I was down the Wolgan Valley, counting Brush-tailed Rock Wallaby scats with NPWS and gathering images for an upcoming Australian Geographic story on Wollemi National Park, when one morning we awoke to an ominous pall of smoke.
That was the day after the terrible Thursday (17 October) when a howling nor-wester drove three fires through the central Blue Mountains area, tragically taking 200 houses with them (but thankfully no lives). But in our remote location we didn’t know that then (although I had seen a fire from the cliff-top the day before).
When we did get word, we packed up the next morning and travelled back home, into the mayhem. Mt Victoria was smoked in and my family was worried. One of the fires was quite close, but never threatened us directly. Backburning continued around the Mt York fire and elsewhere, in preparation for more dire weather on Wednesday 23 October. But a few millimetres of rain and the work done averted another potential disaster.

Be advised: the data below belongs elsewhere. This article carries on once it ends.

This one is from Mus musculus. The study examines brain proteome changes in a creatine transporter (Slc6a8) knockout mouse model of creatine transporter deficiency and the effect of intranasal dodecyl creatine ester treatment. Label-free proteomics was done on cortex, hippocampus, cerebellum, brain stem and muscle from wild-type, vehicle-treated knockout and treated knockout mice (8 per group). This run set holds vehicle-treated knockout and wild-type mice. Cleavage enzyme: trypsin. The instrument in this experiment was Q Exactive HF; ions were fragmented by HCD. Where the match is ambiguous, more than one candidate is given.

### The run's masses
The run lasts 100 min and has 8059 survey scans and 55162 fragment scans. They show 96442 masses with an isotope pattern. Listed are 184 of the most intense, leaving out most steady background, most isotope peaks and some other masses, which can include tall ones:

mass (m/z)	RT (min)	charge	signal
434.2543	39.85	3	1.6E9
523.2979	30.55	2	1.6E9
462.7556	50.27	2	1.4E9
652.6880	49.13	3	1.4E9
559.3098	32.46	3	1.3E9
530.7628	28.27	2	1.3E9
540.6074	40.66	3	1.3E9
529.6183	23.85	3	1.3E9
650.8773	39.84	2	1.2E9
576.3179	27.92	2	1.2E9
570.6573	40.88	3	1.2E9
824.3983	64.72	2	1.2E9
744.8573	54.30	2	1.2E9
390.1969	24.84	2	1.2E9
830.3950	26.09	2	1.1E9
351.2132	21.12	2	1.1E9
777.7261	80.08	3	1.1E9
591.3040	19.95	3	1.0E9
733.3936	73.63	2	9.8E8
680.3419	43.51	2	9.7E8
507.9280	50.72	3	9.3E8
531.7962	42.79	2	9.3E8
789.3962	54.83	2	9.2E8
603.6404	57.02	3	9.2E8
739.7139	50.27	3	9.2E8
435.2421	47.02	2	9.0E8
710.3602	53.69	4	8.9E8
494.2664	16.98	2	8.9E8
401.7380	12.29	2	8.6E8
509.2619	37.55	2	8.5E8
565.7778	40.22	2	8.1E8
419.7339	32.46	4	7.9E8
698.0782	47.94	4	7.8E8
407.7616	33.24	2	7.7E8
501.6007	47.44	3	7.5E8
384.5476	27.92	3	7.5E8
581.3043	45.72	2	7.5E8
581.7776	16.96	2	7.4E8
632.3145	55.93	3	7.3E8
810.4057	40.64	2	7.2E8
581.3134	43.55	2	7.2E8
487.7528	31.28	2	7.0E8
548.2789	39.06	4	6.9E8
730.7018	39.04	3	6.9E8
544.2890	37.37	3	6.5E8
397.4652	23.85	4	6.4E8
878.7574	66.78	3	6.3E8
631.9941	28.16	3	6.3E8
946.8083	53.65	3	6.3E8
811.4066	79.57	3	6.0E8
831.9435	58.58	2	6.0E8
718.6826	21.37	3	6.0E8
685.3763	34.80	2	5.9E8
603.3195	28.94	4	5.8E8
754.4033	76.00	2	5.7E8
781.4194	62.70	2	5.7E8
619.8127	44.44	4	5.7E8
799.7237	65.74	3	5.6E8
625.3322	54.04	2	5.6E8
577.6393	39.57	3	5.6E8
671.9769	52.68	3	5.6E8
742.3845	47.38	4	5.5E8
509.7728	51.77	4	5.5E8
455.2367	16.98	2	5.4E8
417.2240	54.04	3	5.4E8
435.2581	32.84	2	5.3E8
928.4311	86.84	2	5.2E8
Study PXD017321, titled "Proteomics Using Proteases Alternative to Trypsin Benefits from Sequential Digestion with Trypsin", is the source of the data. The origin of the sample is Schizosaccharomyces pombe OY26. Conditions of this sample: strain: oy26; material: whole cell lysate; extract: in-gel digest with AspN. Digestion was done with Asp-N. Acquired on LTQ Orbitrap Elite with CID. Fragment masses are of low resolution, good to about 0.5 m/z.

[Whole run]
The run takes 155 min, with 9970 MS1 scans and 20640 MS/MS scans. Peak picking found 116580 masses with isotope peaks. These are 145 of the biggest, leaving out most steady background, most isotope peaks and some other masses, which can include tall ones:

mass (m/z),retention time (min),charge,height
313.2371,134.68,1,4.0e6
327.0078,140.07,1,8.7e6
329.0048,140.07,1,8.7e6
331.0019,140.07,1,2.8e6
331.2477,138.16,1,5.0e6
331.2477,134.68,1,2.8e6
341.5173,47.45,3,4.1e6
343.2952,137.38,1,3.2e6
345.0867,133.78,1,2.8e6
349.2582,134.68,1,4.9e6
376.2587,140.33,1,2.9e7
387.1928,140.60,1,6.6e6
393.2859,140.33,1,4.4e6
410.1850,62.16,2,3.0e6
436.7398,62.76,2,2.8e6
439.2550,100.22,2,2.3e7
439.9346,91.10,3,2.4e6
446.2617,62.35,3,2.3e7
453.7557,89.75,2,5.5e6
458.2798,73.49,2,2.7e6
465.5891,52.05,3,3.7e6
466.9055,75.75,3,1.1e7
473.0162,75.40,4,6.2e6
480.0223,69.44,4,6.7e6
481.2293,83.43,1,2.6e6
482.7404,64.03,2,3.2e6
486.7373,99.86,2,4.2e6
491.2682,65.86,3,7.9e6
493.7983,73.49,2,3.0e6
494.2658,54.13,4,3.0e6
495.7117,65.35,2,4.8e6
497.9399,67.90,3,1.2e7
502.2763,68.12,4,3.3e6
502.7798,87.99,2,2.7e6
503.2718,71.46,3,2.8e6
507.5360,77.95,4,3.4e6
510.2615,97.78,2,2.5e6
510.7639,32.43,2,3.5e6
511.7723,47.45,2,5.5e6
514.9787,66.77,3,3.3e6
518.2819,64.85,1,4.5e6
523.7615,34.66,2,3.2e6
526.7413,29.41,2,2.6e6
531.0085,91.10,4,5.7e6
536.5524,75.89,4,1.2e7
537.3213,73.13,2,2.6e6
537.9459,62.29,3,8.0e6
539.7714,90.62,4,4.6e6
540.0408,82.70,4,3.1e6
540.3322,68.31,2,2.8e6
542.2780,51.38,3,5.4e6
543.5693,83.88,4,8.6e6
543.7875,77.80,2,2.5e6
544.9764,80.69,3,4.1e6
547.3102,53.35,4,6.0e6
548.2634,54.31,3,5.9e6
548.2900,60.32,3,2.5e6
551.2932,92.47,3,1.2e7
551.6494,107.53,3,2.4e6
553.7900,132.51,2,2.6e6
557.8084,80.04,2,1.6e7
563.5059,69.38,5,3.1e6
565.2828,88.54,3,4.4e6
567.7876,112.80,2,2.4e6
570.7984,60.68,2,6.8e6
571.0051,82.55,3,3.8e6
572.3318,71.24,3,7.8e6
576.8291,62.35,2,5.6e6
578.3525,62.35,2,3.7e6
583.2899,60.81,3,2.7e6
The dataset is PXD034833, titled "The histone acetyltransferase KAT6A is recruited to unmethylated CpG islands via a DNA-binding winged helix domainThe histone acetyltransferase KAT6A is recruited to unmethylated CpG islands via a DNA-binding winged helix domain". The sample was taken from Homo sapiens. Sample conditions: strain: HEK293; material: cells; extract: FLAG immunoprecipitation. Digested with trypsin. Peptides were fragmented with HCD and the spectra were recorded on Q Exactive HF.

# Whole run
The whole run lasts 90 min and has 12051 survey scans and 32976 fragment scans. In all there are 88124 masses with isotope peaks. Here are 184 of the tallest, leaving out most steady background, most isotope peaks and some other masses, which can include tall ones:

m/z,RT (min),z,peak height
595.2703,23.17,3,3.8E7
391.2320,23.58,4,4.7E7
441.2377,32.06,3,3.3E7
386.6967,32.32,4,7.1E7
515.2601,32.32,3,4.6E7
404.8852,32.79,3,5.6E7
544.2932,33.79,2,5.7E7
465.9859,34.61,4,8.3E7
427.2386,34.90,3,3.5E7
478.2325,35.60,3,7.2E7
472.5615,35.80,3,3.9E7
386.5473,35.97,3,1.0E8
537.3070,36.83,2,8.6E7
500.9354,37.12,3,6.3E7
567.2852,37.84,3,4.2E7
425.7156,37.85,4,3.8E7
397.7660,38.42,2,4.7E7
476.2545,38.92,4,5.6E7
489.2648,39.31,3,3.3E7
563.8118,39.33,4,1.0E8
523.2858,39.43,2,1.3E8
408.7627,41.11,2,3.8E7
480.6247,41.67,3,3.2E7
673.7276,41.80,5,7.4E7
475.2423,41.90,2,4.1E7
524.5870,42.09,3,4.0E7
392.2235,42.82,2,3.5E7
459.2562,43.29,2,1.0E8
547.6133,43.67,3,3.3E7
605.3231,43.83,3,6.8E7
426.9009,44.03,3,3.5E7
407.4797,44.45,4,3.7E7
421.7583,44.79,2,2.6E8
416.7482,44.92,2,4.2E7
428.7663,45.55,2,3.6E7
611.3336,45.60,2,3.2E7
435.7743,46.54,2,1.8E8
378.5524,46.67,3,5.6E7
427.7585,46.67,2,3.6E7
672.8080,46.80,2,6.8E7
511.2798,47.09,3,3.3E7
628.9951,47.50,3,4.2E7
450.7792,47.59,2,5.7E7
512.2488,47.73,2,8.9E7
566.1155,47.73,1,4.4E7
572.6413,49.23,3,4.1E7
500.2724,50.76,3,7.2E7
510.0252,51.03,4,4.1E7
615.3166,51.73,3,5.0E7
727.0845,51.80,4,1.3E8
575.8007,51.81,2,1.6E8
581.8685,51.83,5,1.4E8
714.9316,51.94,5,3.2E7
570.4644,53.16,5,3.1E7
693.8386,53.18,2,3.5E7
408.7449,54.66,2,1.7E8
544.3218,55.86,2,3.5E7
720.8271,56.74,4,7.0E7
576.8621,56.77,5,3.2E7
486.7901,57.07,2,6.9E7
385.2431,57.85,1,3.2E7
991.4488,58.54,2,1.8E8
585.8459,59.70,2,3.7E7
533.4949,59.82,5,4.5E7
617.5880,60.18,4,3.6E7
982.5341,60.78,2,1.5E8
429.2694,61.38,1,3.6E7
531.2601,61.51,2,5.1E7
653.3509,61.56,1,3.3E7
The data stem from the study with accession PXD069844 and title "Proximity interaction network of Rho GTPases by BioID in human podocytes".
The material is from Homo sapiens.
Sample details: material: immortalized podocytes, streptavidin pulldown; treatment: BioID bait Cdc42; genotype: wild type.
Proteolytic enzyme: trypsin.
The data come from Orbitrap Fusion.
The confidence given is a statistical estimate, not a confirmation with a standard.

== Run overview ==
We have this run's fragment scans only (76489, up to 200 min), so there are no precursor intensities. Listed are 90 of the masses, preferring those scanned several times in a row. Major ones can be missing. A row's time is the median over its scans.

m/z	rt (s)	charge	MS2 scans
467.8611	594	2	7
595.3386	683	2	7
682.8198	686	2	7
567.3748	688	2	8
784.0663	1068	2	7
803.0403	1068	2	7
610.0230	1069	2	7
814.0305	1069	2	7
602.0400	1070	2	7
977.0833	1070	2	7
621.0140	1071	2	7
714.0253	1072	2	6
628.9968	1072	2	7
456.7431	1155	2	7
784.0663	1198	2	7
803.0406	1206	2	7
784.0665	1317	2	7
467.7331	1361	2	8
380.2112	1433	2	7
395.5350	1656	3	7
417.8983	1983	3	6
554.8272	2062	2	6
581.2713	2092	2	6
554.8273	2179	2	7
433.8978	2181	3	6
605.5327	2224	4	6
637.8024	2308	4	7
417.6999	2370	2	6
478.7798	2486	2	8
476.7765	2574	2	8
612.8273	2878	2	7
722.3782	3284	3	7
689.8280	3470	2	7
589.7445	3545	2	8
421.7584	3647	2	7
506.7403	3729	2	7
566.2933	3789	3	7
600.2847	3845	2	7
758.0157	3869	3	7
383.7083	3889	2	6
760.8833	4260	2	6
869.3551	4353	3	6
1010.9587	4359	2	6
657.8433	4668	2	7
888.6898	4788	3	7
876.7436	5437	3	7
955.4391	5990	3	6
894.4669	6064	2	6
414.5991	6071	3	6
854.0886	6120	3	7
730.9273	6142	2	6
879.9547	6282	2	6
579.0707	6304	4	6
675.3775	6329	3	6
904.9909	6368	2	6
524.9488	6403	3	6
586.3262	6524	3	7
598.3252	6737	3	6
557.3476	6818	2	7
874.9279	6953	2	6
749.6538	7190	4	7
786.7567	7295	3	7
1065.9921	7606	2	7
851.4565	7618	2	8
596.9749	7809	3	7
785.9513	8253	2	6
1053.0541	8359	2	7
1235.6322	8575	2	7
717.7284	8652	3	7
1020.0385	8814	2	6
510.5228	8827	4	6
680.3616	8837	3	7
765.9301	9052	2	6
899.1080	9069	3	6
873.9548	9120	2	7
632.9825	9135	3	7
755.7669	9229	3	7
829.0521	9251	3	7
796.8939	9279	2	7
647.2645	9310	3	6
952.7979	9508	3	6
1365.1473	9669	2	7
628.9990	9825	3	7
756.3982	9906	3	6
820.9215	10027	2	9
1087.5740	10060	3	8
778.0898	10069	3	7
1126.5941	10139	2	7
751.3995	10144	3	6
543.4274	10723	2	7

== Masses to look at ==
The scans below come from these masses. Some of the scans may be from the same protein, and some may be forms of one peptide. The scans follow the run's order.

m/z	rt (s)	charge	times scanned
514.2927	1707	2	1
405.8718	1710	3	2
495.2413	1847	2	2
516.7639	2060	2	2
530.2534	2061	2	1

As I write, the immediate danger to most townships has passed, but the fires are still out there and getting bigger, impacting the World Heritage Area. Hundreds of firefighters are still working hard to contain the blazes. The State Mine Gully fire is advancing northwards into Wollemi National Park on a broad front, and if not held on Bungleboori or Nayook Creeks, will eventually threaten the same Wolgan rock wallaby colonies that we were monitoring.
Other big fronts are active in the upper Grose Valley, north of Springwood, north-east of Bilpin and in the top end of Wollemi. New fires (from lightning on 22 October) are spreading west of the Colo River and east from the Putty Road into Yengo National Park. A few days of benign weather (we had a frost this morning!) will give firefighters a chance to get on top of some of these, but we desperately need rain….and a lot of it.